Art Dudley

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Art Dudley Posted: May 22, 2014 5 comments
The man pictured above is Joe Roberts, who does consulting work for Silbatone—in whose deservedly, lavishly praised exhibition room I took this photo. Joe published the deservedly, lavishly lamented magazine Sound Practices, which was one of my influences when I started Listener Magazine 20 years ago. In his public speaking as in his writing, Joe is all about passion, honesty, style, and fun. (You can't see it in this photo, but Joe was holding in his left hand the largest spanner I've ever seen. I think it was yellow.) To paraphrase Stephen Stills: It made sense that he was there.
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Art Dudley Posted: May 21, 2014 2 comments
Pressed to guess which manufacturer had the greatest number of products on display at High End 2014, I'd name Pro-Ject Audio Systems, who apparently brought with them a different record player for every day of the month: different styles, different prices, different colors, different (apparent) points of view.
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Art Dudley Posted: May 20, 2014 1 comments
I had the opportunity to review, in our June 2012 issue, the sweet-sounding Allnic A-5000 DHT amplifier. Yet it wasn't until the Munich show that I had the chance to meet its very genial designer, Kang Su Park, seen here with David Beetles, the international distributor for Allnic Audio Arts.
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Art Dudley Posted: May 20, 2014 5 comments
I began my Friday with a direct assault upon one of the MOC's three atria: expansive, beautifully lit spaces, each resembling a boulevard of swanky shops, with café seating at the center and rows of glass-fronted listening rooms on the farthest side. Again, the effect is not unlike an audio-centric Champs Elysée on an especially pleasant day. Times three.

First stop was Dali Acoustics, where the sound of a mandolin—it was Steve Strauss's "Jennie Mae"—led me toward Dali's floorstanding Rubicon 8 (€2399/pair, seen on the far left in the photo above).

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Art Dudley Posted: May 17, 2014 14 comments
How good does it get? I think I’m closer to having an answer to that one.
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Art Dudley Posted: May 16, 2014 5 comments
The first bit of music I heard at the Munich show—officially known High End 2014—was utterly lacking in soundstage depth, imaging precision, and transparency: It was actual music, courtesy of the Bavarian brass/accordion ensemble Unterbiberger Hofmusik, who performed just inside the main entranceway of the Munich MOC. (To the surprise of everyone, the morning dawned too cold for an outdoors performance.) It was a big, colorful beginning to this uniquely big, colorful show.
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Art Dudley Posted: May 10, 2014 6 comments
Bill Parrish of GTT Audio calls it "the best." Jonathan Halpern of Tone Imports describes it as "the most well-organized, well-attended show, with the greatest number of products I've never heard or seen before." Peter McGrath of Wilson Audio says "It has risen to be the most significant showcase of high-end technologies: a major, major show." And our own Michael Fremer says it's "where you go to confirm that audio is a serious, healthy, and growing business."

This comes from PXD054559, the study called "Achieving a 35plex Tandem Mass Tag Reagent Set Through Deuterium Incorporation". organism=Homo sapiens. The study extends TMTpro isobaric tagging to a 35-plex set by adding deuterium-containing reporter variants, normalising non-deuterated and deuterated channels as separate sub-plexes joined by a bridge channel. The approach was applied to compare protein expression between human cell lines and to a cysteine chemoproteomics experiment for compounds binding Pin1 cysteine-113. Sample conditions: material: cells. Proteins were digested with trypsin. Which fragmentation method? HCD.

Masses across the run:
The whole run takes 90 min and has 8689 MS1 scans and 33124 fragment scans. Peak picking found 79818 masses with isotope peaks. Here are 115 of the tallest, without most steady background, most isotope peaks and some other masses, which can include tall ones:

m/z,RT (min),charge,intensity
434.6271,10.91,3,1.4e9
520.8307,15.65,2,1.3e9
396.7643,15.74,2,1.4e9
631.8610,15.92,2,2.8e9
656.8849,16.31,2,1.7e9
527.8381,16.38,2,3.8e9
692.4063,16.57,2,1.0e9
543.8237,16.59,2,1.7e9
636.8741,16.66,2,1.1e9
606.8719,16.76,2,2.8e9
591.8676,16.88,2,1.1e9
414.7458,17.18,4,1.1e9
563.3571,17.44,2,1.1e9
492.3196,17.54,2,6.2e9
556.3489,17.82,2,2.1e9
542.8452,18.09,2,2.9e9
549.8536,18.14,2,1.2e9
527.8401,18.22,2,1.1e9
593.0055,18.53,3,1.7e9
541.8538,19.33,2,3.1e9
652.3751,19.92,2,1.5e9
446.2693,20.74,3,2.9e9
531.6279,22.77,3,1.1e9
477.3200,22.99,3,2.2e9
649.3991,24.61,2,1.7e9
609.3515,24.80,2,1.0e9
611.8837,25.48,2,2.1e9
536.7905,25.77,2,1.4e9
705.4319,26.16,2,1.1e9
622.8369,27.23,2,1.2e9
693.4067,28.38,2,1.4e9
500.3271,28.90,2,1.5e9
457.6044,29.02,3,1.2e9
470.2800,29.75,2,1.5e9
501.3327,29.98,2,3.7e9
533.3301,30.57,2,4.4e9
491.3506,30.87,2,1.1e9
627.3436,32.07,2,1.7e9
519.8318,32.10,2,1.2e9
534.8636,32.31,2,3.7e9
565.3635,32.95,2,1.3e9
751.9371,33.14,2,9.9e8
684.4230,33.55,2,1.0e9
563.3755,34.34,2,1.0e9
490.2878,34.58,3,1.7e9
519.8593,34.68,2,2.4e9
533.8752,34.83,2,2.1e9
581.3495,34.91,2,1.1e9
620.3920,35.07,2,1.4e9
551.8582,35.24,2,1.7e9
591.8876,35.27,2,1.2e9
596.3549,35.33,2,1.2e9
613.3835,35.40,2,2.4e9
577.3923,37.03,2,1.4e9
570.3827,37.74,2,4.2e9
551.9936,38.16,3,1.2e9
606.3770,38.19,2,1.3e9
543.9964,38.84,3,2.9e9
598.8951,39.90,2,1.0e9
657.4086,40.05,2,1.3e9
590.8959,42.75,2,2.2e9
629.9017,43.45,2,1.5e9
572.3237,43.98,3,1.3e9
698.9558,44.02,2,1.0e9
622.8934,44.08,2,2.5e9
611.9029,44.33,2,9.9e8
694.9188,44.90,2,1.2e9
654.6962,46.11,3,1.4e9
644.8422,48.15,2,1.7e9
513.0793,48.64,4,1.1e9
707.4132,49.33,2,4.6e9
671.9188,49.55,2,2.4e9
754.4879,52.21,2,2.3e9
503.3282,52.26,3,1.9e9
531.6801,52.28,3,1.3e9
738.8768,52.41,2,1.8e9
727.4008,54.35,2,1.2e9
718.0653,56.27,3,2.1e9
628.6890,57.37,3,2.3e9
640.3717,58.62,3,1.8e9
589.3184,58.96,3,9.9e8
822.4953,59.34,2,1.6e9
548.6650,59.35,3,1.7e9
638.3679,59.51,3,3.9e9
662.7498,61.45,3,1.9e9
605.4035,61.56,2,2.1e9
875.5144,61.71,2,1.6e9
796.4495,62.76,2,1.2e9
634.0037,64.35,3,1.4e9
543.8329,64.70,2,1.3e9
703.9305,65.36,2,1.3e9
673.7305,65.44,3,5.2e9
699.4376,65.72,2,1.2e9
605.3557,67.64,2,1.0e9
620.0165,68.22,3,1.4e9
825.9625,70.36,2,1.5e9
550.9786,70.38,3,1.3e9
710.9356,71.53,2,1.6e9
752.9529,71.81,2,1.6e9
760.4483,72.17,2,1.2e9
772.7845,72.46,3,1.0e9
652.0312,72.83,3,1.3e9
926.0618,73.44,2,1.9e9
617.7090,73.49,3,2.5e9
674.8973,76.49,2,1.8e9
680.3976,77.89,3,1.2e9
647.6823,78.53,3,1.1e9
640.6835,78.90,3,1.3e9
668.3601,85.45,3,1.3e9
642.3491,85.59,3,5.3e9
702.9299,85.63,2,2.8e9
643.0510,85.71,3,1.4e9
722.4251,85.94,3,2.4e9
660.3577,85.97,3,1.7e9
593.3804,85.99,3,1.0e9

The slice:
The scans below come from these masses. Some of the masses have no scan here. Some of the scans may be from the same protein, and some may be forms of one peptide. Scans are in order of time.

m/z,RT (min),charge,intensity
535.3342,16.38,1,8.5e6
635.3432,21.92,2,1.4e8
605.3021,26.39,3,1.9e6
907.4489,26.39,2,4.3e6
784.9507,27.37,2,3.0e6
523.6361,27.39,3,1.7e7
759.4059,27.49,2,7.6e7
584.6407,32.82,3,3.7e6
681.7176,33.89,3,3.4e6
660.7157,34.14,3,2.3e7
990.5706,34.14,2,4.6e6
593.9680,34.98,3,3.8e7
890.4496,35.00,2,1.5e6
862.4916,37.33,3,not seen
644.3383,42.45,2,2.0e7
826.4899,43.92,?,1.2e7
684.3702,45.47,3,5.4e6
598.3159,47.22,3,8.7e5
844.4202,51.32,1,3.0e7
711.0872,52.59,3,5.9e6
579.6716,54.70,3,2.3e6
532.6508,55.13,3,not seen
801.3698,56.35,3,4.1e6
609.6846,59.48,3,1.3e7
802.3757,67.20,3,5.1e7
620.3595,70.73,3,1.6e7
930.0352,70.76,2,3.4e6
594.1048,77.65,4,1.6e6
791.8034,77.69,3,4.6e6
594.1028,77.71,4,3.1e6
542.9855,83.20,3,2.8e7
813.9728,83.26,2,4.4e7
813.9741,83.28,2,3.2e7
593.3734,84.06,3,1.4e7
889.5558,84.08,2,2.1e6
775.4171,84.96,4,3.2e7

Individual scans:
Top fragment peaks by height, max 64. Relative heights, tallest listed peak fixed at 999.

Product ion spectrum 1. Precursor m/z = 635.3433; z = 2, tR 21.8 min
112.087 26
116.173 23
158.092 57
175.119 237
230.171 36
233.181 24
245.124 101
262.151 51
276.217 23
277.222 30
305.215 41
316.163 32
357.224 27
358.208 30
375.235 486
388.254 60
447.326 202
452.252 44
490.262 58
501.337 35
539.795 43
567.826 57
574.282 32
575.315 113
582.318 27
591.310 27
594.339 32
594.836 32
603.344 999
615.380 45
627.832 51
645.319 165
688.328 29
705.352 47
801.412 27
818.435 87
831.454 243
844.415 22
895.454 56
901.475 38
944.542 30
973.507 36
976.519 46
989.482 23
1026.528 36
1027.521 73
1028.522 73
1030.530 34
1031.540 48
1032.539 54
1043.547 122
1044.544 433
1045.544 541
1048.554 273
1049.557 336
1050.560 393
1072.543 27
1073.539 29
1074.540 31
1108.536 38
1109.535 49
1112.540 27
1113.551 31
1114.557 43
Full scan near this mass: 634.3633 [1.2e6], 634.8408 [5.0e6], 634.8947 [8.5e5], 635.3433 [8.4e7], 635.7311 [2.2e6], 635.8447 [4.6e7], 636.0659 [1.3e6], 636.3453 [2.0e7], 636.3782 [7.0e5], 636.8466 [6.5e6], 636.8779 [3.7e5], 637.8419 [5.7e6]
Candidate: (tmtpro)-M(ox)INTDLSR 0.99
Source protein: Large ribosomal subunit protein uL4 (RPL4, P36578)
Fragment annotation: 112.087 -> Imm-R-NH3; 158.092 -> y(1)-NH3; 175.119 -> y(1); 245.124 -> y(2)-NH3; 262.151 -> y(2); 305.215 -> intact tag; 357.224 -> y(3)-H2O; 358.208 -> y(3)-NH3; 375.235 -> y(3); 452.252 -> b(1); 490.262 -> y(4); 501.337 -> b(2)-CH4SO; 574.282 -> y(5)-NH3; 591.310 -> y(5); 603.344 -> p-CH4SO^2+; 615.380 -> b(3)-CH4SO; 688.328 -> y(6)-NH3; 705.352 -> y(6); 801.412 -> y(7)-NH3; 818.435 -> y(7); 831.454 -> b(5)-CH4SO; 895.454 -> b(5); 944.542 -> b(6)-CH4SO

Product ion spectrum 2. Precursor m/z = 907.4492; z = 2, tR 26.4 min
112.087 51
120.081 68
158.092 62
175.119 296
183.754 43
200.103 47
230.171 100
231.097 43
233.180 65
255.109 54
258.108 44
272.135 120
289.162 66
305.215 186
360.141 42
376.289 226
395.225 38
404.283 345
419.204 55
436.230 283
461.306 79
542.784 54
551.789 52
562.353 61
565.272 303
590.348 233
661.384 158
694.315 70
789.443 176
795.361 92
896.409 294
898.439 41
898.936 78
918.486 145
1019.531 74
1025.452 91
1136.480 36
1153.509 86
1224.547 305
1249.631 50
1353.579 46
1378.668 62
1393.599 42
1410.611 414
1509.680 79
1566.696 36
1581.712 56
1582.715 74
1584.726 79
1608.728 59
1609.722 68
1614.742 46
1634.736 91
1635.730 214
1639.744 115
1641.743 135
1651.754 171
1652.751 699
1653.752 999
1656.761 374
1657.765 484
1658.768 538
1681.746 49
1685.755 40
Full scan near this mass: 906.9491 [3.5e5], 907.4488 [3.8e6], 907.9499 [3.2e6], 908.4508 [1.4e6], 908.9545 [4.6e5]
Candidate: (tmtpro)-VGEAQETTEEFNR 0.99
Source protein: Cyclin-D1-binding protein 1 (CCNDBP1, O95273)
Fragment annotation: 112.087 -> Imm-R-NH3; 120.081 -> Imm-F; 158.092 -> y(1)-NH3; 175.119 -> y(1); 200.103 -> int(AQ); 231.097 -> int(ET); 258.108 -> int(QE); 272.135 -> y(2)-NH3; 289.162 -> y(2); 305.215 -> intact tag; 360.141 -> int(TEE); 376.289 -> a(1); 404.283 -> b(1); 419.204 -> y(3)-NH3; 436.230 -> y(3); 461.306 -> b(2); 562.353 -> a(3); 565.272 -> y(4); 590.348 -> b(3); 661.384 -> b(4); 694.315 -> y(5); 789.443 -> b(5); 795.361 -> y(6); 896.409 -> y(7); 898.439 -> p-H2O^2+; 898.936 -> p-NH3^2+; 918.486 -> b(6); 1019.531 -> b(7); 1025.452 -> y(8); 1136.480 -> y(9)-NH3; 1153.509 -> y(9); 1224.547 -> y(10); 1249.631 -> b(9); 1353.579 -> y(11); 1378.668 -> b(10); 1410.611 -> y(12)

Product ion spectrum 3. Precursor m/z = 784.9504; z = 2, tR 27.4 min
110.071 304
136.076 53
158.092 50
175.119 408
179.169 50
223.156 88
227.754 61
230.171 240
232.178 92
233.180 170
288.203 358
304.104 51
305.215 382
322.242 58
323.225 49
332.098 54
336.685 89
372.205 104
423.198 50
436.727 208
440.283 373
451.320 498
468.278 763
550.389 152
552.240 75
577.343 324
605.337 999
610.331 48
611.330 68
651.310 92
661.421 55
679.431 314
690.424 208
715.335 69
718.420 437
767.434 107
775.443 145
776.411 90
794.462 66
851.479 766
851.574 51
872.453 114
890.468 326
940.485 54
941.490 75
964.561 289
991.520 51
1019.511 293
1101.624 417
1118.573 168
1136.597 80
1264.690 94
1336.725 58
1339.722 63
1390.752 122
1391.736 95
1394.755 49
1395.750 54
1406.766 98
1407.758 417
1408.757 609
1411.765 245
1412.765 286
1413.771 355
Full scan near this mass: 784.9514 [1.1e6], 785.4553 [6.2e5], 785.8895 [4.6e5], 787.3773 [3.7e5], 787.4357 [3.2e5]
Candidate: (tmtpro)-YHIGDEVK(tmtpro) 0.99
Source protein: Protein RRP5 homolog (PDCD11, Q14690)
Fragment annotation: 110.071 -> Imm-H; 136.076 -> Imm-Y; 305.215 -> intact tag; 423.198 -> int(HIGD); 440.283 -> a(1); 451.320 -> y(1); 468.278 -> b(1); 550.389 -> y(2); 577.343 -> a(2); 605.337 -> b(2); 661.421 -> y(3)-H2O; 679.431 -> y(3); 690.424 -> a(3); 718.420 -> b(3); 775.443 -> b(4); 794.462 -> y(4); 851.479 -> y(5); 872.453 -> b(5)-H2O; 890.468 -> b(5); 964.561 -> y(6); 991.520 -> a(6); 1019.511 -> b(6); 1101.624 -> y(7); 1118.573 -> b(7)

The object of their praise is the Munich High End show, which runs from May 15 through May 18. . .

Art Dudley Posted: May 02, 2014 1 comments
No one can say precisely how or when the ancient 300B triode tube made its cross-kingdom leap to the modern world of consumer audio, but we've got the where pretty much nailed down: It all began in Asia, where the best of the West is sometimes held in reverence rather than left to drown in consumerism's wake. Asia is the final resting place for the great Western Electric cinema systems of the 1940s—and that's where the 300B earned its un-American second act. By the mid-1990s, the tube had captured the hearts of hobbyists who, consciously or not, sensed that the audio refineries of the day had lost the plot, not to mention the body.
Art Dudley Posted: Apr 24, 2014 Published: May 01, 2014 0 comments
Except for a few titles I've combined with the ones in my listening room, and a few others that I intend to sell, the record collection I bought last year remains in three rows of boxes on the floor of our guest room. Because that room is spacious and comfortable, and equipped with a small refrigerator and a flat-screen TV, it is also the place where my 16-year-old daughter and her friends have their slumber parties and Dr. Who marathons. Thus, as you can imagine, I must sometimes explain to our young guests the Tao of collecting records.
Art Dudley Posted: Apr 07, 2014 8 comments
Asked how to make a guitar, the celebrated luthier Wayne Henderson offered a straight-up answer: "Just get a pile of really nice wood and a whittling knife. Then you just carve away everything that isn't a guitar." (footnote 1)

The making of a preamplifier seems more or less the opposite. You start with a simple volume control and a couple of jacks, then add whatever you think constitutes a preamplifier. Choices might include electronic source switching, line-level gain, phono-level gain and equalization, tone controls, tone-defeat switches, a balance control, a headphone jack, an iPod input, and maybe even a digital-to-analog converter with a USB receiver. The sky is pretty much the limit.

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